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Contact: Texas Commission on Environmental Quality, 806-353-9251.

On September 1, 1993, the Texas Water Commission and the Texas Air Control Board merged to form the Texas Natural Resource Conservation Commission (TNRCC) now known as the Texas Commission on Environmental Quality (TCEQ). For the first time, environmental issues in Texas, whether land, air or water, are addressed by a single comprehensive agency. State environmental activities are now better coordinated and less fragmented. The single state agency has the expertise and authority to integrate and implement state policies on air quality, water quality, water resources and waste management.

A goal of this commission is to promote economic growth by significantly improving and streamlining the State’s environmental permitting programs so that businesses may acquire needed permits within substantially shorter times.

Environmental Economic Development Team
The State of Texas is committed to reducing the time required for industrial projects to receive environmental permits. The Environmental Economic Development Team was created to speed up the time in which pollution permits are issued to industries. The team includes representatives of all relevant state departments, including the Governor’s office, Texas Economic Development, and the TCEQ. Team members “shepherd” the applications through the permitting process, eliminating any unnecessary delays.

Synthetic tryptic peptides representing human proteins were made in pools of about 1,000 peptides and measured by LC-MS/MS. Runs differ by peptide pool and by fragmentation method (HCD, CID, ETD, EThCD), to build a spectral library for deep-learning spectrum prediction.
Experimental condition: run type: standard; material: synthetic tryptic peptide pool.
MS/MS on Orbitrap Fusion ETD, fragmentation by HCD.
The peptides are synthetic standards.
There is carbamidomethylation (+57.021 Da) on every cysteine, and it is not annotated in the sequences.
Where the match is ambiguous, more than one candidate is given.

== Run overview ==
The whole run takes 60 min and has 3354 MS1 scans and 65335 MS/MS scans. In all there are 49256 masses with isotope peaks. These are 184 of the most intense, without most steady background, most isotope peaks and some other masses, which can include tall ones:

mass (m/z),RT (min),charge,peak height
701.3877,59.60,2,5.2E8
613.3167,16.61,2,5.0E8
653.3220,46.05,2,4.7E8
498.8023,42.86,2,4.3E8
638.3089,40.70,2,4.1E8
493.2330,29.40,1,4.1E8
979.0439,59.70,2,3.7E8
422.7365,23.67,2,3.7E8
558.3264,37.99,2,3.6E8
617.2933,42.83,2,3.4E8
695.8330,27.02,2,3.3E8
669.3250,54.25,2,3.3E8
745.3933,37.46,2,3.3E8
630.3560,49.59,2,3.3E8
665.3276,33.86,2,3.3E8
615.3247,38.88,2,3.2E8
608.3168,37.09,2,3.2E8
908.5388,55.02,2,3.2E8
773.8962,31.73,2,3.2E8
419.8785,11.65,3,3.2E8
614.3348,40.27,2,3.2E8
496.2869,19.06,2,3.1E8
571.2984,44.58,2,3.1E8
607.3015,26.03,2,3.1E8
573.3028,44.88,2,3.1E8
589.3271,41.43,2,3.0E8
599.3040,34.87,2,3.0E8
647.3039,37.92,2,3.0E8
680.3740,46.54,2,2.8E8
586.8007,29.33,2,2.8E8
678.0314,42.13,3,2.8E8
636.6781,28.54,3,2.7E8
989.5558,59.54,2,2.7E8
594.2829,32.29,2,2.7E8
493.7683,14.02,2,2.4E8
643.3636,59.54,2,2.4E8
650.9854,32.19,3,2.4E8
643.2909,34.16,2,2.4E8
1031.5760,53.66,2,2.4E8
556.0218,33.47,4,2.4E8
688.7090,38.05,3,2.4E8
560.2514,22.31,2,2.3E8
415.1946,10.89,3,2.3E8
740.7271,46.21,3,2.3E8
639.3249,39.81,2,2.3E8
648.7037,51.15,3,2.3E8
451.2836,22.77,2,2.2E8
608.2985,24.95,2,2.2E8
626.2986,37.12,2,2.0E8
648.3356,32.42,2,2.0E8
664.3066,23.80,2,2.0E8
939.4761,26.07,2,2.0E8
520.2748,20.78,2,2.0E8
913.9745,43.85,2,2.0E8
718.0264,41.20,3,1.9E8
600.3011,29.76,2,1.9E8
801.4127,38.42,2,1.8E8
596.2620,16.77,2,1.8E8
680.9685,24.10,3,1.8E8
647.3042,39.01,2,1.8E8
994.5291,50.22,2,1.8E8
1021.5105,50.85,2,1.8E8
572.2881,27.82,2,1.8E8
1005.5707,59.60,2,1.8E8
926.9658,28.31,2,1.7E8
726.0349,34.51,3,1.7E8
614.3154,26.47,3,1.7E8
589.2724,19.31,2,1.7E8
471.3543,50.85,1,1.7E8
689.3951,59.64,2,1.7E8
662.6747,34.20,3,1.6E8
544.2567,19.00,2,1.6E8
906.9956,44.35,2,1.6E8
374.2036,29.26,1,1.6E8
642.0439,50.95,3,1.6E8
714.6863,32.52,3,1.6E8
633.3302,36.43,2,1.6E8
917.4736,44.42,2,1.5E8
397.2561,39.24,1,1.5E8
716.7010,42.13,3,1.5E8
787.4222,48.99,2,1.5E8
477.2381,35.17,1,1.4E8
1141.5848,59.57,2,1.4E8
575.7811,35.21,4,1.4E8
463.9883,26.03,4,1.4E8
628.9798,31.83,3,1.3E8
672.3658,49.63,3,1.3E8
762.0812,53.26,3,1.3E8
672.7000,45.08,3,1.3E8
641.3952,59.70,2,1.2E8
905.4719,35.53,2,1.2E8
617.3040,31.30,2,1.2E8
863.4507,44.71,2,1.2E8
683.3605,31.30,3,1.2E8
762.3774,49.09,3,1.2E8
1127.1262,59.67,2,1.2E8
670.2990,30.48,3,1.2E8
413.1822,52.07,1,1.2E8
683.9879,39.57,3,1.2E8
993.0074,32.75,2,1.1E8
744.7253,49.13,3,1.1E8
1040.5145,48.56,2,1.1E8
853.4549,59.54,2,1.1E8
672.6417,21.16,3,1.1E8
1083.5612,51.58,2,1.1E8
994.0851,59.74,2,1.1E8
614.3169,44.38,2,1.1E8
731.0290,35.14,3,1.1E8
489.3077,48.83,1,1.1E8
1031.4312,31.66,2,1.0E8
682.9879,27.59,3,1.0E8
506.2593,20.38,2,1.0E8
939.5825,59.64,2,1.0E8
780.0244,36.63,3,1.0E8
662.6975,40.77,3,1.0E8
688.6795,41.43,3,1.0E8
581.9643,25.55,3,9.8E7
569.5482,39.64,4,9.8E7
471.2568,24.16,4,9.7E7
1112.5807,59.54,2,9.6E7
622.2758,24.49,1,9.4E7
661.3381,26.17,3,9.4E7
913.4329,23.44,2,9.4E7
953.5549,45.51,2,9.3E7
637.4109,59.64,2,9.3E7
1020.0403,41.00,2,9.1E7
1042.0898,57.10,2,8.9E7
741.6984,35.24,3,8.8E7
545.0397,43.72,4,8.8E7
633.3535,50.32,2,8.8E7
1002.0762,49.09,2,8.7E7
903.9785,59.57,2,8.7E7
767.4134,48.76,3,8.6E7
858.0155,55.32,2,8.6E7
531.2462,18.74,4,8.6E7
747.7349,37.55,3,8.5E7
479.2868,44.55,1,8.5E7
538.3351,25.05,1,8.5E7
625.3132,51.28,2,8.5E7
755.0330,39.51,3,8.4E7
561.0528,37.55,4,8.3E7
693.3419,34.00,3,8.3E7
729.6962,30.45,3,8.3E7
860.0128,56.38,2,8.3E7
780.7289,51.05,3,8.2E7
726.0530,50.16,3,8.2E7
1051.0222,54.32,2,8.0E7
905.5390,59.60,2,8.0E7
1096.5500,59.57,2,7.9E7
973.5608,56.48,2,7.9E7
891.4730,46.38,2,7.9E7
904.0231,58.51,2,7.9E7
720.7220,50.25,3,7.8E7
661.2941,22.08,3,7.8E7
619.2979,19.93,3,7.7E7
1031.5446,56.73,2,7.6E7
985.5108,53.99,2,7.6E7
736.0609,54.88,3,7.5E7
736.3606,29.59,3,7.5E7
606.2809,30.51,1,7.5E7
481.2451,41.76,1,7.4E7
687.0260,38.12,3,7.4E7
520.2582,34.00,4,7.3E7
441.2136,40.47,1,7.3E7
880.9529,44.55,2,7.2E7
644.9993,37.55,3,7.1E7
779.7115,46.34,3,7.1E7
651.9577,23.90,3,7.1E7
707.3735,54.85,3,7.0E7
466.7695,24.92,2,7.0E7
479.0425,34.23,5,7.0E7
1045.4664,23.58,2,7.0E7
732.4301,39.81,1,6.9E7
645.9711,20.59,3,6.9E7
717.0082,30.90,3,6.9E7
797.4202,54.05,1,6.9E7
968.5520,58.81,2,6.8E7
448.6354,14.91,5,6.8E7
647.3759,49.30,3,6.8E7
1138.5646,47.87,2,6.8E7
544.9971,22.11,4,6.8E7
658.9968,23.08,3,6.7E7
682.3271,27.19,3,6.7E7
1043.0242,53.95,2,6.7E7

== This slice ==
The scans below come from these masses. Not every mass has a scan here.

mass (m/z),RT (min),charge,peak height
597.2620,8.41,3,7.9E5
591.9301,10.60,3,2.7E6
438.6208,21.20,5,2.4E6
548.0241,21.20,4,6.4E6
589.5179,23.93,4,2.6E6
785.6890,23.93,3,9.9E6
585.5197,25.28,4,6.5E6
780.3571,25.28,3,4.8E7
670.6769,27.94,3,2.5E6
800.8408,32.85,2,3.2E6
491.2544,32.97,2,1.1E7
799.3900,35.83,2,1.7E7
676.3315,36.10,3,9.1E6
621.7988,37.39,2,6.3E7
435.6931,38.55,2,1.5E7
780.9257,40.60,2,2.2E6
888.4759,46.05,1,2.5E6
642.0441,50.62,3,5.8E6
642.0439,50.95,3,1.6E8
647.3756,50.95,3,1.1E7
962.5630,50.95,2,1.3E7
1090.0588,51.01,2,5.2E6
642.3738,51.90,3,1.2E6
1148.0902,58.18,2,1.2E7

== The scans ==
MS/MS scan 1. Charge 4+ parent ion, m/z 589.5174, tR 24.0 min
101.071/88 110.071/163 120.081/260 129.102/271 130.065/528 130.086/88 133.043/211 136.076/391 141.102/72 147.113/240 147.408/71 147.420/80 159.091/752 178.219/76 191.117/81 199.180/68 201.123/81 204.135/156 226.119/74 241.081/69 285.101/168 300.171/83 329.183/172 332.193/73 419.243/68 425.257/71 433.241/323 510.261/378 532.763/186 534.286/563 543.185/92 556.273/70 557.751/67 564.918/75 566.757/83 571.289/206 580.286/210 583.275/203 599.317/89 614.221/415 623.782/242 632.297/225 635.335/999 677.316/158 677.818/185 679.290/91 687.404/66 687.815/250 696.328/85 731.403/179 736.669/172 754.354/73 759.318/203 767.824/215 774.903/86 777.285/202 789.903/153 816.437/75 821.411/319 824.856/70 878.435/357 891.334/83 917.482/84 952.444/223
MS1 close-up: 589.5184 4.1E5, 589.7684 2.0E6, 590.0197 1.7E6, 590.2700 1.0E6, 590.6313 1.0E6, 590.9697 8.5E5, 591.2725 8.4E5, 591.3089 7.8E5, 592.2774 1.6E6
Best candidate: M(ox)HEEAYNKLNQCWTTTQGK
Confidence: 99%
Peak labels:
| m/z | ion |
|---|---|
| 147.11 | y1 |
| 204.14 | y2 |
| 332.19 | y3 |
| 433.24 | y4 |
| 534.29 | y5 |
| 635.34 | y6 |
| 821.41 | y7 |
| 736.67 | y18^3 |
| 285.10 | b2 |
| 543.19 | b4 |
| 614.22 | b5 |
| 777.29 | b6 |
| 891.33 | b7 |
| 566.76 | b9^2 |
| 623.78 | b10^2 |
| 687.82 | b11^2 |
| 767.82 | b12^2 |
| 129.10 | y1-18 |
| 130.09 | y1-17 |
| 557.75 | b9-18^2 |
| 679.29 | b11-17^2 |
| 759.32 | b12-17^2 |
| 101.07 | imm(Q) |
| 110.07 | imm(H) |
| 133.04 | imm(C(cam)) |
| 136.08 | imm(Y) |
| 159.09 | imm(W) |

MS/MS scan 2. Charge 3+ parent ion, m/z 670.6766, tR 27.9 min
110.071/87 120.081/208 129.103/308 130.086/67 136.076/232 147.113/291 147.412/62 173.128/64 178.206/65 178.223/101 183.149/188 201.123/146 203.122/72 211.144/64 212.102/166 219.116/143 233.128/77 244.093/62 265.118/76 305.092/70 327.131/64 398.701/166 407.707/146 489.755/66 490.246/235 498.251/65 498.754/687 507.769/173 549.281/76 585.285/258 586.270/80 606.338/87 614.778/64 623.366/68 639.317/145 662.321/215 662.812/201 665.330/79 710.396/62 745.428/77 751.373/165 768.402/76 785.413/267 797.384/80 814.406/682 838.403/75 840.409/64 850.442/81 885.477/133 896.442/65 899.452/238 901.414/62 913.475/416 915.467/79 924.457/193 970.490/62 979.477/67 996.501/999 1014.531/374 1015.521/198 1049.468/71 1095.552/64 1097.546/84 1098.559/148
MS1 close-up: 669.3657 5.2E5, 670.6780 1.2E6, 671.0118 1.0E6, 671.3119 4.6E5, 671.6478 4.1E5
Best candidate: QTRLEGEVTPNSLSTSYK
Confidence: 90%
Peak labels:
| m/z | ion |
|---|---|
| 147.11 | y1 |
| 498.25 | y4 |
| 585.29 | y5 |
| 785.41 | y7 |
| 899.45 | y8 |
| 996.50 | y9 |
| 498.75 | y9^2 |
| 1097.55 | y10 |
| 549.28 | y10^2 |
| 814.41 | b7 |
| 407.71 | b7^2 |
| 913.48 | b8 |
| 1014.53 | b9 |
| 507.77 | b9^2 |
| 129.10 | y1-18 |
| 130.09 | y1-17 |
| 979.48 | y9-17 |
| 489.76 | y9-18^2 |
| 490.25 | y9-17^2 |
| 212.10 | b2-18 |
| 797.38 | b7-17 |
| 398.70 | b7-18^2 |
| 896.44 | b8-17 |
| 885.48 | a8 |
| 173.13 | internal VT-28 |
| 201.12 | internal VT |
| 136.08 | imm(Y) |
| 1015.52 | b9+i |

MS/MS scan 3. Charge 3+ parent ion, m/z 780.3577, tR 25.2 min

Solid Waste and Wastewater Disposal
Every industrial generator of solid waste is required to make a hazardous waste determination on that waste. Generators of wastewater are required to be permitted by the TCEQ.

The City of Amarillo Utilities Department is experienced in helping companies develop cost-effective solutions to wastewater disposal problems. They have successfully worked with both food processing and manufacturing operations. Contact Emmett Autrey, Utilities Director, at 806-378-3035.

Air Emission Regulations
Amarillo is in compliance with all Federal Ambient Air Standards for ozone, particulates and sulfur dioxide. Our area’s constant breeze ensures clean air over the city. Authorization is required from the TCEQ prior to the start of construction of any facility which may emit air contaminants. All permit applications for projects of greater than $2 million must be stamped as having been received by a certified engineer licensed to practice in Texas. Permit applications are reviewed on a case-by-case basis. However, TCEQ staffers will discuss the control measures that have been approved in similar situations. Permits are reviewed every 5 years.